Published 4 September, 2013 | by Vinh Nguyen2
SNES review: Parodius Da!
The Super Nintendo was no stranger to shoot’em ups: Space Megaforce, Gradius, Darius Twin, Super R-Type, Earth Defense Force… If I list them all, I’d start to develop that warm, fuzzy feeling inside my heart. With that being said, I respect the notion that games are exactly that: Games. They’re a form of escapism, a recreational and pleasurable activity (Minds out of the gutter, you bunch of horses), a day off from a week in the harsh, bitter universe that is reality. But then, there are games that take this notion to the next level. And by next level, I mean approximately thirty levels higher into the realms of absurdity. I present to you, the world of Parodius.
What was originally the well-established Gradius series was given a reality-show style makeover the likes that could only be initially understood and appreciated by those who truly knew Japanese culture, so if you’re less-informed, then do not even bother to try and understand, and appreciate the game for what it is: A “Non-Sense Fantasy”, as the PAL sub-title labels it as, and in case you haven’t figured it out yet, “Parodius” is a portmanteau of “parody” and “Gradius”. That should give you some idea of the kind of game this is. A dream match, characters from all over the Konami universe come together here, including Vic Viper and Pentarou of Gradius fame, Twinbee from the Twinbee series, and Octopus from the lesser-known Salamander arcade game, along with a slew of cameos. It’s the stuff Konami wet dreams are made of. Let’s dream it.
Parodius presents classic 2-D arcade style shoot’em up action. Choose one of four characters, each with similar but distinctive weapons and upgrades respective to their abilities from their own games, and get on with it. No technical know-how or complicated puzzles; Just the satisfaction of obliterating hundreds upon hundreds of hapless Japanese mascots in some shape or form. The most noteworthy option is to choose between Auto and Manual upgrade options. I always choose Manual, because I like to be in-control of my own destiny. My fate is my own.
One button to shoot, one button to initiate an upgrade, and one button to use a Bell, if one acquires one. Upon starting each stage, it’s typical Gradius-style space shooting, slowly luring you into a false sense of complacency. Approximately half a minute later, you’ll question what game you’re actually playing; such is the nature of Parodius. The gameplay in general is the same as Gradius: Power-ups, upgrades, all in order, with various methods of shooting, topped with “Option”, allowing a maximum of three sidekicks to accompany you in destroying everything in your path. You then have the “!?” upgrade, which I’ll leave to you to discover its mysterious effects. Lastly, one may choose to upgrade their character to use a Shield, which fades over time.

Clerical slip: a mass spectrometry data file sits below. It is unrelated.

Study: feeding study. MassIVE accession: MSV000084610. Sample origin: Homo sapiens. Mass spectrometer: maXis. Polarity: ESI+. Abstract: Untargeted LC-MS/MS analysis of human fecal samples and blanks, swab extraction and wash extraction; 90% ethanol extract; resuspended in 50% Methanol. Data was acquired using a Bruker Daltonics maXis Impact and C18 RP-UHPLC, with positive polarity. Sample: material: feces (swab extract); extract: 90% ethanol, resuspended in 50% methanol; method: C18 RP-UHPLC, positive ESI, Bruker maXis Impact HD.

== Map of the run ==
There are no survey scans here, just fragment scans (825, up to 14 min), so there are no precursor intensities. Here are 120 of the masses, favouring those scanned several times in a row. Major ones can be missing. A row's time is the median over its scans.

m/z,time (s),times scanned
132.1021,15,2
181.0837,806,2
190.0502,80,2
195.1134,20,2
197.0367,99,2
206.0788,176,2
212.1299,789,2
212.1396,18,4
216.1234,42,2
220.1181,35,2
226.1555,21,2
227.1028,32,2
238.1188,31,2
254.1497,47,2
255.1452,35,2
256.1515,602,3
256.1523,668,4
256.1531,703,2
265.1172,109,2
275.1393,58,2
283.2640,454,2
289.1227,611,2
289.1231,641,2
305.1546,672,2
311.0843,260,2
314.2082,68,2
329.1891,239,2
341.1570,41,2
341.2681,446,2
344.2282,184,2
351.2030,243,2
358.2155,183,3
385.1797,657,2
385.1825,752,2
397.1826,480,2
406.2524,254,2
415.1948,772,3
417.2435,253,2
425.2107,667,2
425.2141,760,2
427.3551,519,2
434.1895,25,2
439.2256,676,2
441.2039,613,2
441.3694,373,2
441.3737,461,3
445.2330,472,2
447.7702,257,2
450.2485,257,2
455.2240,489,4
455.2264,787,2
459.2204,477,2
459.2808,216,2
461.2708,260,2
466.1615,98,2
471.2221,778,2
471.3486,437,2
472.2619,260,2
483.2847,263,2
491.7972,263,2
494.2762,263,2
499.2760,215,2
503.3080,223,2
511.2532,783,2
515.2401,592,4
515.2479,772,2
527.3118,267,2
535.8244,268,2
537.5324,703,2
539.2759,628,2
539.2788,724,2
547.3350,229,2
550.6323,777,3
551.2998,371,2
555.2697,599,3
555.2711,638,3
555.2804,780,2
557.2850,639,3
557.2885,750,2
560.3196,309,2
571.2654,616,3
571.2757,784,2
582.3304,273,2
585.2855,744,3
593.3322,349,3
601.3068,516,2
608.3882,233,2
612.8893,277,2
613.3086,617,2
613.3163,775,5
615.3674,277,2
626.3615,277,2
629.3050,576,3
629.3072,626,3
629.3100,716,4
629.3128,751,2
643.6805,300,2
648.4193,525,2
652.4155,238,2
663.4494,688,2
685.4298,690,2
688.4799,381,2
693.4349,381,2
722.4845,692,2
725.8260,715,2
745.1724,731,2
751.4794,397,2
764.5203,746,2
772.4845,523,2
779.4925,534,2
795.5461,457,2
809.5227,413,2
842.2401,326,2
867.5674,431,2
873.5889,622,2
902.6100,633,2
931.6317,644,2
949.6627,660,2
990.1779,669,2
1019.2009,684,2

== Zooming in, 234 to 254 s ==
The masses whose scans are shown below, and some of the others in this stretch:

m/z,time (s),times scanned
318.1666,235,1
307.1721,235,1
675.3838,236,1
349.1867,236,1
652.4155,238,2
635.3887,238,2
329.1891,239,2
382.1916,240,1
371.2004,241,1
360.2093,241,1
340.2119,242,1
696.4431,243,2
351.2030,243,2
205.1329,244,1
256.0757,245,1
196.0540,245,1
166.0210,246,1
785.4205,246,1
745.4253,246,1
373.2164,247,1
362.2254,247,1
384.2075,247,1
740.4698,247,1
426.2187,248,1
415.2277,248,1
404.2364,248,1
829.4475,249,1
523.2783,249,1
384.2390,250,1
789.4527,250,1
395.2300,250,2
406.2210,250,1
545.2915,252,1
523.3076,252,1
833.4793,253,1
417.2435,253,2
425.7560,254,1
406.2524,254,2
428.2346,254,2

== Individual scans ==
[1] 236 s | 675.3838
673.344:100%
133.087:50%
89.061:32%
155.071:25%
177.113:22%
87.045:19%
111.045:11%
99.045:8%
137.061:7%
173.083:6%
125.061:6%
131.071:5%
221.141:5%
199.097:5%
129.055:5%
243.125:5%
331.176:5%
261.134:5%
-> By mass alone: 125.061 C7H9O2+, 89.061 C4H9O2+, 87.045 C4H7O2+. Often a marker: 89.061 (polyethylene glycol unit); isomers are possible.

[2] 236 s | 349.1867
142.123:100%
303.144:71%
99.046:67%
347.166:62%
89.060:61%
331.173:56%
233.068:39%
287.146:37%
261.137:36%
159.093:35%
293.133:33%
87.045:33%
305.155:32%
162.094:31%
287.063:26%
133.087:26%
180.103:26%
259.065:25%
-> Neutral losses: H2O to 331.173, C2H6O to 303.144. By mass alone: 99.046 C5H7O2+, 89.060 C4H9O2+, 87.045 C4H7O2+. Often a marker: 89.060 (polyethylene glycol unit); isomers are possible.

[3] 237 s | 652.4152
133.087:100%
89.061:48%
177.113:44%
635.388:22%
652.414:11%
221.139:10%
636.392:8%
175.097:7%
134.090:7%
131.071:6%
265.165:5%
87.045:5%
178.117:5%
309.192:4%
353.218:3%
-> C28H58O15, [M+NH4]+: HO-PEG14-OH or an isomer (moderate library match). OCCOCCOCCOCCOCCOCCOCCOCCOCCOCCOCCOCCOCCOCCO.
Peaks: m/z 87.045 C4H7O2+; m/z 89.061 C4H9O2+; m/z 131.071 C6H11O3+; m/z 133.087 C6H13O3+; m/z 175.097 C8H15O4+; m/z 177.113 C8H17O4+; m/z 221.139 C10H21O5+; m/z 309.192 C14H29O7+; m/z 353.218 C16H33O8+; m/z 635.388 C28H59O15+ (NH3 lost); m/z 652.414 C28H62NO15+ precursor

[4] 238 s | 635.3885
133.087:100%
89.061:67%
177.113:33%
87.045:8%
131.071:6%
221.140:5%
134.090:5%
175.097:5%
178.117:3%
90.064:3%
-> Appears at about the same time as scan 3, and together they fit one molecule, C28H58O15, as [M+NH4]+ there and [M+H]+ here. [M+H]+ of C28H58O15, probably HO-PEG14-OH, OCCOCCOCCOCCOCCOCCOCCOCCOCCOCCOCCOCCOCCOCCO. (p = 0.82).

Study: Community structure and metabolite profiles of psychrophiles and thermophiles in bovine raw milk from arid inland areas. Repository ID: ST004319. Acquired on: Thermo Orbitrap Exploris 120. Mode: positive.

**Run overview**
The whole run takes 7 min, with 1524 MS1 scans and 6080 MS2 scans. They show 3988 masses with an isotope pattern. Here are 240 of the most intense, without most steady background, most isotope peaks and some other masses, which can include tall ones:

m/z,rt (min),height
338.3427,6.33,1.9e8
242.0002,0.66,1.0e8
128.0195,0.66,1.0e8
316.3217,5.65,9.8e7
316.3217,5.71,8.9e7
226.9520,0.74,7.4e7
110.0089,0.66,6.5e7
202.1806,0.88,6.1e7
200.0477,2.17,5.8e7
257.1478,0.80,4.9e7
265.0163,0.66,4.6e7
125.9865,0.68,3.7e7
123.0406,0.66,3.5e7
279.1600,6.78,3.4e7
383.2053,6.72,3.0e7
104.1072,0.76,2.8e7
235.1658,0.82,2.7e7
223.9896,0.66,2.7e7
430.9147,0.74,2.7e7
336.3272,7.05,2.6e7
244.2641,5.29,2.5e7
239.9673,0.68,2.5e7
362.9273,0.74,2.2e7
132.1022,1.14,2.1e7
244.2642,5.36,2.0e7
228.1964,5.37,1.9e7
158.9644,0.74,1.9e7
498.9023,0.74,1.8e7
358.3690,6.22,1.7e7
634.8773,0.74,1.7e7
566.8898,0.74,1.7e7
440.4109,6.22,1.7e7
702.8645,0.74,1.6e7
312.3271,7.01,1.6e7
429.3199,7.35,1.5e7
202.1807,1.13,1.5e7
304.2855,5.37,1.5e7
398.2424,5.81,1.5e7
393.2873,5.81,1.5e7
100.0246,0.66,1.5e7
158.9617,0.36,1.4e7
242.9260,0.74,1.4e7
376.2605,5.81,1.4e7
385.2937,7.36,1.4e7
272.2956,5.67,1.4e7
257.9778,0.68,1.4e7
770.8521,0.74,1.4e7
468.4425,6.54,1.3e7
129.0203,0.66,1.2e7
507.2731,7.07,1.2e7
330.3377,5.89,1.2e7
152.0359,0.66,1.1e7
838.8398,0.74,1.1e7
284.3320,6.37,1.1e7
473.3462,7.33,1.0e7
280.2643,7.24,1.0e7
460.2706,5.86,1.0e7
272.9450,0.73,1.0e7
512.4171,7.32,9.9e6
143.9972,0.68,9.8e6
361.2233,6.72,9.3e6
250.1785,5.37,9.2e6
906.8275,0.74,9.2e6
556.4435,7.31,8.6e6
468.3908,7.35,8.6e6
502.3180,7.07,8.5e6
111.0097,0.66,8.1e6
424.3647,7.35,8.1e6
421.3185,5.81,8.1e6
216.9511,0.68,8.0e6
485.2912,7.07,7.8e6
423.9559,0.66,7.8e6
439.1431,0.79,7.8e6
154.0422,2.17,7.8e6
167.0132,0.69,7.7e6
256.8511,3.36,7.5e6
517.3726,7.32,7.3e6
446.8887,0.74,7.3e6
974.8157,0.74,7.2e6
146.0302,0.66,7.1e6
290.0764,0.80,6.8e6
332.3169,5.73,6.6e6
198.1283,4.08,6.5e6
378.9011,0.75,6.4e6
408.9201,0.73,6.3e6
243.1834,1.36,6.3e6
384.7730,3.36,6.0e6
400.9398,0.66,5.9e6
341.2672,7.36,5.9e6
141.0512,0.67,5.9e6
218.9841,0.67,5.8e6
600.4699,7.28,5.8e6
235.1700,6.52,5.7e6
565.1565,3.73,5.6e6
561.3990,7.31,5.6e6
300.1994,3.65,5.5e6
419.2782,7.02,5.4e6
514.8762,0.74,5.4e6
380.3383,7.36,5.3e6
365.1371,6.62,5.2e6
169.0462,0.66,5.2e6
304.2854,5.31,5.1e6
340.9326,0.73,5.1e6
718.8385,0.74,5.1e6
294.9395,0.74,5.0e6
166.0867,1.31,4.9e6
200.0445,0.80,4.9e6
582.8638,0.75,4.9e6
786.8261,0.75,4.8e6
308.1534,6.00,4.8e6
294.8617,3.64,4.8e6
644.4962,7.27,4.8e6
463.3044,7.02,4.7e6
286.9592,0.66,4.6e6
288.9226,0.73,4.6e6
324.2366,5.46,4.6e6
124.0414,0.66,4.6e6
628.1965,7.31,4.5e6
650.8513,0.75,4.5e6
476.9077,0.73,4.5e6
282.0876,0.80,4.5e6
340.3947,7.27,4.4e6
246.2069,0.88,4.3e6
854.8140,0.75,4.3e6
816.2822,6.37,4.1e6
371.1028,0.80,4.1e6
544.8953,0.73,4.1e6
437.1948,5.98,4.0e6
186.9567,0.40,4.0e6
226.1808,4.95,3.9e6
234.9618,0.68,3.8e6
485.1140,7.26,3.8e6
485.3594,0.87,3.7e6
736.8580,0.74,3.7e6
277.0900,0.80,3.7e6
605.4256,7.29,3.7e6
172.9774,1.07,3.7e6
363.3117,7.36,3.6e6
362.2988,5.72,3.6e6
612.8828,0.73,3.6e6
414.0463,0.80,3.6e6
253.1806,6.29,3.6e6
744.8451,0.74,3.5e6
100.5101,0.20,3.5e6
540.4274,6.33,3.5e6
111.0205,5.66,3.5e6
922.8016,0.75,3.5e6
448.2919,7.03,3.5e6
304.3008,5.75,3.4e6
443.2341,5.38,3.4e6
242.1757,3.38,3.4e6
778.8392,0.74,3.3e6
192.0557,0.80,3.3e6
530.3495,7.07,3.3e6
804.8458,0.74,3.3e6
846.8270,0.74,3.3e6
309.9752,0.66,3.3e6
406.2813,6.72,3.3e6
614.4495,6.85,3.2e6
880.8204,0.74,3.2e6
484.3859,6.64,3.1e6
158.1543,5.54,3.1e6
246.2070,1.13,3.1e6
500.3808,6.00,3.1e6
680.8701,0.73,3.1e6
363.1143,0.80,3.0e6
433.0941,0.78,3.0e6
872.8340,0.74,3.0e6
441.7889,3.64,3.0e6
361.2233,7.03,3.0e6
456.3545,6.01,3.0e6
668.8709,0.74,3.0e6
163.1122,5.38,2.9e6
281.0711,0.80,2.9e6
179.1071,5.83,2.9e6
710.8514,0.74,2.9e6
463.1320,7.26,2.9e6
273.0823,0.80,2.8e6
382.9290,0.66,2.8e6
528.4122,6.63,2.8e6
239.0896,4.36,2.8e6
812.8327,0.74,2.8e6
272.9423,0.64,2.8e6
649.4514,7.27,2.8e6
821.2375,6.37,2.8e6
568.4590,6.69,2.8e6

The Bell power-ups are a little more diverse in nature, ranging from your standard “destroy everything on screen” bomb, to screaming nonsense out of a megaphone. Literally. Like I said, this game doesn’t take itself too seriously, and I genuinely believe that’s why it’s so fun: That’s what this game is all about. No fancy storyline (Honestly, if you knew what the storyline was, you’d dismiss it straight away), no complicated puzzles or traps, nothing that will make you think “You damn horse radish, that wasn’t obvious at all”.
Being an arcade port, one could expect compromise. If there was any, it was negligible and unnoticeable. The game runs smoothly, with minimal slowdown, even when there are literally fifty sprites jumping up and down on the screen. Some sprites are huge… And I do mean huge, but the gameplay suffers no drawback; Essential if you’re looking forward to taking out your frustration on those poor generic enemies with no future except in the cross-hairs of your laser. Or boxing gloves. Don’t ask.
I feel a comparison to the western localisation is necessary. The PAL version is far, FAR easier, as was the trend in the nineties. It seems that westerners just couldn’t handle the hardcore difficulty that the Japanese were weaned on. Faster and more abundant enemies will make you no doubt rip a few strands of hair out of your head. Just don’t end up with a horse’s mane, or you may as well become a fitting character for the Parodius series yourself. Additionally, the PAL version includes an Omake mode, meaning that you instantly respawn where you die. Admittedly, this became a staple of the Parodius games in the sequels.